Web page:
Home

ARCHIVES
(5805 articles):
 

EDITORIAL TEAM:
 
Clive Price-Jones 
Diego Meozzi 
Paola Arosio 
Philip Hansen 
Wolf Thandoy 


If you think our news service is a valuable resource, please consider a donation. Select your currency and click the PayPal button:



Main Index
Podcast


Archaeo News 

15 December 2012
Ancient tsunami in the Caribbean

A detailed analysis of sediments from the island of Bonaire in the Caribbean presents convincing evidence for an extraordinary wave impact dating back some 3,300 years, suggesting this tsunami entirely changed the coastal ecosystem.
     Dr Max Engel, and colleagues from the University of Koln in Germany, investigated sediment cores from a coastal lagoon in Washington-Slagbaai National Park. They looked specifically at grain size distribution, carbonate content, organic matter, magnetic susceptibility and fauna. Their analyses showed that the sediments had criteria typically linked with tsunami deposits.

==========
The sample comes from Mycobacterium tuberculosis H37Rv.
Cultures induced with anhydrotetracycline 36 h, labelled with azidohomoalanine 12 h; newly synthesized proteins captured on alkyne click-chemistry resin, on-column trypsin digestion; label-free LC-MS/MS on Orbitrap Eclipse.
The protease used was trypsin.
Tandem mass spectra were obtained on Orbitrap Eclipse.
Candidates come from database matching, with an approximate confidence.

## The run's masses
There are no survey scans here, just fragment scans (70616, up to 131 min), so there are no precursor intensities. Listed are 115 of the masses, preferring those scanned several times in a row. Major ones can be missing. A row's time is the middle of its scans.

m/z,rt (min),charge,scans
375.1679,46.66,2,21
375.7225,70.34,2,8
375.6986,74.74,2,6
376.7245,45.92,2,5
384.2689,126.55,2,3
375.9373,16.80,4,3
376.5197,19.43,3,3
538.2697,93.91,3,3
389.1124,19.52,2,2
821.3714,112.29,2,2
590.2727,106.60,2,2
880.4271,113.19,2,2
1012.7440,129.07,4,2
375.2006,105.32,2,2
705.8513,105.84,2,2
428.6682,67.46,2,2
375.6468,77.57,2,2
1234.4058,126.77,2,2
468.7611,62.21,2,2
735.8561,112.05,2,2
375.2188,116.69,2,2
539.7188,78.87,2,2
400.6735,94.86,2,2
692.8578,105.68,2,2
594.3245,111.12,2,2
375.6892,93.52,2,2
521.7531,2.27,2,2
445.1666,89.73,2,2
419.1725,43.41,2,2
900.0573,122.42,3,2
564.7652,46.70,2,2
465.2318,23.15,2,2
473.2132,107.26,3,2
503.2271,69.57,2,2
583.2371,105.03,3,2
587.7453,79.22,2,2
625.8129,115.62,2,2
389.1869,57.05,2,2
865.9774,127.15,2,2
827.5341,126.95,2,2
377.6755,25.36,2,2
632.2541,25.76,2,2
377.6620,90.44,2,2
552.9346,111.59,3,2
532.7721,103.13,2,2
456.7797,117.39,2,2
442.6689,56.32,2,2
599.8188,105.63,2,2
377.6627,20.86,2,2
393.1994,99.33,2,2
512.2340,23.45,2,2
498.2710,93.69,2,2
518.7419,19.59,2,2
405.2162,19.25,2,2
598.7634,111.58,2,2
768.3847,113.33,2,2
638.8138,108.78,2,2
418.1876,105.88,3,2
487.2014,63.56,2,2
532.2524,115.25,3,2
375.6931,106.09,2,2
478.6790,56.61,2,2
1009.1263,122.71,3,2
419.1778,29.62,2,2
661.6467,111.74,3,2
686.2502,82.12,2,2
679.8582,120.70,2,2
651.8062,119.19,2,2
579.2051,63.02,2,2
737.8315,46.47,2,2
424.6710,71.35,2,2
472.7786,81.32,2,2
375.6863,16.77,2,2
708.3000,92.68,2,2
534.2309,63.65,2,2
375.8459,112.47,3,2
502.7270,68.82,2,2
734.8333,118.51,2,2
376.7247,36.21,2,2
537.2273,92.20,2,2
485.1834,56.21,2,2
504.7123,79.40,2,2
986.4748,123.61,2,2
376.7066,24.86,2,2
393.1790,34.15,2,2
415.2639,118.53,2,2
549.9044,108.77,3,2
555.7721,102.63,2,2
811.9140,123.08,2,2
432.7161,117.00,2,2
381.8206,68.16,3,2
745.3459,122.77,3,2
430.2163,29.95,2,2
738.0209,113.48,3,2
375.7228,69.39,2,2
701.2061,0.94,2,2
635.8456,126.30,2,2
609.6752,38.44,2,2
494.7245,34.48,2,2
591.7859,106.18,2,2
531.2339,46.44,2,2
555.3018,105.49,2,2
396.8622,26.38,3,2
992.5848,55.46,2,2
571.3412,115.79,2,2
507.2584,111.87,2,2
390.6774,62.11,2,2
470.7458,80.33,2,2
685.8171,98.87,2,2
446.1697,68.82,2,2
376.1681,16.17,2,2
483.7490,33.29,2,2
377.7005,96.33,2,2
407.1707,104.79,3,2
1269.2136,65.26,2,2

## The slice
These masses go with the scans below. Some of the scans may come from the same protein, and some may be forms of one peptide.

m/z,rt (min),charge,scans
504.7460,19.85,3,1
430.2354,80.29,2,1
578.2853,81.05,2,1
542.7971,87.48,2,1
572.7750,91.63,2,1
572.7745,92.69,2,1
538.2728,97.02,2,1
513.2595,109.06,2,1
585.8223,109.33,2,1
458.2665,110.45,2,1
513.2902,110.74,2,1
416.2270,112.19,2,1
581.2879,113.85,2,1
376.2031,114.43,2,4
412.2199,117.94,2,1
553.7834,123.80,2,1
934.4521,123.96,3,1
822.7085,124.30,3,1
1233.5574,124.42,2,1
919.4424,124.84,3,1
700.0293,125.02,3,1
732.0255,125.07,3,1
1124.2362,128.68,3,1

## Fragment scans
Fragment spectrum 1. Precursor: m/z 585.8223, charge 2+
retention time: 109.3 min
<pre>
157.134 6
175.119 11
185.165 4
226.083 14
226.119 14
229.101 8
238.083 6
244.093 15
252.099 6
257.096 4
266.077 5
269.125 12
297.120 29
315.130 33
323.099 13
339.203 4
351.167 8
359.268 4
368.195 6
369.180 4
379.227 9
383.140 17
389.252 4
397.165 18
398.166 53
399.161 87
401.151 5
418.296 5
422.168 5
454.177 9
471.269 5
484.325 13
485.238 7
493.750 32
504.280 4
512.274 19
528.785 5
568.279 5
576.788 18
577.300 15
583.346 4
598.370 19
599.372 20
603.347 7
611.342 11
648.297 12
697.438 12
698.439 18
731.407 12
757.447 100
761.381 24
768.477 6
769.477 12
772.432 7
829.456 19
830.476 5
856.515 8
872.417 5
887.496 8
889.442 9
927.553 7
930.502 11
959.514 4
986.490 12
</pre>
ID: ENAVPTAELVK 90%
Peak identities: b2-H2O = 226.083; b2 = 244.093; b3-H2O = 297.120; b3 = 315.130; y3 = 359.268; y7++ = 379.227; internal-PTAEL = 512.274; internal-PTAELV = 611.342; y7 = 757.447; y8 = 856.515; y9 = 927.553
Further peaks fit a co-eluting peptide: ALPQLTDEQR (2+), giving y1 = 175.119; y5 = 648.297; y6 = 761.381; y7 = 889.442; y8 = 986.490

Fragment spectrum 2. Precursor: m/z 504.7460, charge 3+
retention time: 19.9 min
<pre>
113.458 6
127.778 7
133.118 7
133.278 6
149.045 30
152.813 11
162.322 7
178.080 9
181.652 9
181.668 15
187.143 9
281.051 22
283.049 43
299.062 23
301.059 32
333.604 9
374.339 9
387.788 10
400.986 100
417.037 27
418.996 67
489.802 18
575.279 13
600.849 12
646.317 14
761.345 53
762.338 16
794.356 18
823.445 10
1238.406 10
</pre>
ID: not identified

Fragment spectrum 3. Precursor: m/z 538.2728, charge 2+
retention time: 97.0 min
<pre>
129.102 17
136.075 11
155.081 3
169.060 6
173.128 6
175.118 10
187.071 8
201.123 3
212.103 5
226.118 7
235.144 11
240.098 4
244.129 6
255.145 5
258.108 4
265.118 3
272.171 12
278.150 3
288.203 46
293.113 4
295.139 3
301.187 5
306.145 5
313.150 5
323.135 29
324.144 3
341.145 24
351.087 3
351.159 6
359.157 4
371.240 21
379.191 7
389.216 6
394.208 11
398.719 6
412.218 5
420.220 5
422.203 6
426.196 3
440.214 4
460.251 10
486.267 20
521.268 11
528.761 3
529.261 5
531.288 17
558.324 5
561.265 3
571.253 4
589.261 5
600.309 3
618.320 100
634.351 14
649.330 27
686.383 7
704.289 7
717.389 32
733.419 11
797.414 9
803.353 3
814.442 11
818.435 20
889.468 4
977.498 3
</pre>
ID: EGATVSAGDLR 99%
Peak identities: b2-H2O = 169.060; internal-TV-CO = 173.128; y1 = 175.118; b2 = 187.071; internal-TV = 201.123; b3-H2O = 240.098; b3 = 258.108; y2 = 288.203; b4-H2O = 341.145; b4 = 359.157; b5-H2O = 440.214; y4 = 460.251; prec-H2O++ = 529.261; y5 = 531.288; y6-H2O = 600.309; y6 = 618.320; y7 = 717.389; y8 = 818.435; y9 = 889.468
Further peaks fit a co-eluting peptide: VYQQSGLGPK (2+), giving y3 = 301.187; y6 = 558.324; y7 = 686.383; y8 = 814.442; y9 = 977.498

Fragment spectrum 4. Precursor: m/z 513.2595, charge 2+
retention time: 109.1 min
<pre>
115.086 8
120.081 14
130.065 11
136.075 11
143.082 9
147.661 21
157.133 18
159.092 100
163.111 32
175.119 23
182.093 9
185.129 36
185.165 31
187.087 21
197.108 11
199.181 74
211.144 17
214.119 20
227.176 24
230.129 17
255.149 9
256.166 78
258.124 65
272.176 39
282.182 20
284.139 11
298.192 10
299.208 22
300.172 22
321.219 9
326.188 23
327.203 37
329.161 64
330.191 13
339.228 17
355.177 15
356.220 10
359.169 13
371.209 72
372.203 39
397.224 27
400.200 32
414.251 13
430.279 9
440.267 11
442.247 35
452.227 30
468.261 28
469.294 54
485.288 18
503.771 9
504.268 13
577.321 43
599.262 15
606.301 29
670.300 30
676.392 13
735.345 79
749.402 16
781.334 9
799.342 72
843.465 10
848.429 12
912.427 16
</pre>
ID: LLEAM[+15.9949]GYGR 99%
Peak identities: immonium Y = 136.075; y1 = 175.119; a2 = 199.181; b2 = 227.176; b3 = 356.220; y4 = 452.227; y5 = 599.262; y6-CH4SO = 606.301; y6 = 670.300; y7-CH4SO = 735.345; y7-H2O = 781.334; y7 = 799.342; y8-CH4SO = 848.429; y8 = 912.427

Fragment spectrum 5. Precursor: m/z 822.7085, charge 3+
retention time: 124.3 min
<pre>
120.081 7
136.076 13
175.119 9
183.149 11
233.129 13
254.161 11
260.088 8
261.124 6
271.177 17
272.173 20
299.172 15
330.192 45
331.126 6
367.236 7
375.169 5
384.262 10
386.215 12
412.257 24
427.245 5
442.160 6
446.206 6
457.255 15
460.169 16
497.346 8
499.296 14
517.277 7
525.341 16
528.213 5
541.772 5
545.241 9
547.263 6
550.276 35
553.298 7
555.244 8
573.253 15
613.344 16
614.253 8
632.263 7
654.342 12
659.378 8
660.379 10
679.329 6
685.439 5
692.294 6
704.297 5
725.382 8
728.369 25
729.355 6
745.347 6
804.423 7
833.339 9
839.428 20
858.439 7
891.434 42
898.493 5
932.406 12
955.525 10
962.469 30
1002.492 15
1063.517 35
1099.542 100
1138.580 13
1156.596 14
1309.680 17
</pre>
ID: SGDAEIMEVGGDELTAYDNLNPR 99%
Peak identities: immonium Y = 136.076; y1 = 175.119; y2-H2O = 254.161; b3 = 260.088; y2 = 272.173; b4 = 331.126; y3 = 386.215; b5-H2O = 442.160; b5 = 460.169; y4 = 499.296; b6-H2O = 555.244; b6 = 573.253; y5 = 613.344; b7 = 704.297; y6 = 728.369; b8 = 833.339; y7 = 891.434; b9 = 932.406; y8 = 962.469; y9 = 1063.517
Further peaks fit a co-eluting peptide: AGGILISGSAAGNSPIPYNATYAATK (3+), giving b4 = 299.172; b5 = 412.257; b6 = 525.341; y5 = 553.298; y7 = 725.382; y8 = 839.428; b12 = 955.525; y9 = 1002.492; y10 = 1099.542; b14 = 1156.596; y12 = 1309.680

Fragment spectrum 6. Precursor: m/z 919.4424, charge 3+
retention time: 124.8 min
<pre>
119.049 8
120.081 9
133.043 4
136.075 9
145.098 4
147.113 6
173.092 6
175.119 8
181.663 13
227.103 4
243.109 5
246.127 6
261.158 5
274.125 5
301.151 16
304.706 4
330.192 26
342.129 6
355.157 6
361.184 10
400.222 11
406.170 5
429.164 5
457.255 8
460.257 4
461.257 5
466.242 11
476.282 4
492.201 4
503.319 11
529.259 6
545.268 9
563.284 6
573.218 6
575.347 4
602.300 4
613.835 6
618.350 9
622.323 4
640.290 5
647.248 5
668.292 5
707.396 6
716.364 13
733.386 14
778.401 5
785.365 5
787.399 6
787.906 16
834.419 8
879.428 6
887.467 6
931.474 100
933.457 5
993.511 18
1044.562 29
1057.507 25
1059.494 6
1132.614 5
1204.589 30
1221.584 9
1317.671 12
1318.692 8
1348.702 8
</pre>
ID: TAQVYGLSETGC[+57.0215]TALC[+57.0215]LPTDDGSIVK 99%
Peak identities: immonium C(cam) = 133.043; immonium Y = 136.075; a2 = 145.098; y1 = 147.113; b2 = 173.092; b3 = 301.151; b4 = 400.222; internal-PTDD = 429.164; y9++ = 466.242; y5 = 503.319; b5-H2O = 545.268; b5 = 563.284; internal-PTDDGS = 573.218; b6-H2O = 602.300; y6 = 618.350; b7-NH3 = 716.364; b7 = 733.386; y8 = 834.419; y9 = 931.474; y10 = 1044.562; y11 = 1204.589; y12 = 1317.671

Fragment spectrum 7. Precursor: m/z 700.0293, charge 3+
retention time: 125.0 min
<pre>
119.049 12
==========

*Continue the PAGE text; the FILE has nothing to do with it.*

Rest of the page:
The authors conclude in part: "This single catastrophic event is of long-term ecological significance. Formation of a barrier of coral rubble was triggered by the tsunami separating a former inland bay from the open sea and turning it into a highly saline lagoon which persists until today."

Edited from ScienceDaily (12 December 2012)

Share this webpage:


Copyright Statement
Publishing system powered by Movable Type 2.63

HOMESHOPTOURSPREHISTORAMAFORUMSGLOSSARYMEGALINKSFEEDBACKFAQABOUT US TOP OF PAGE ^^^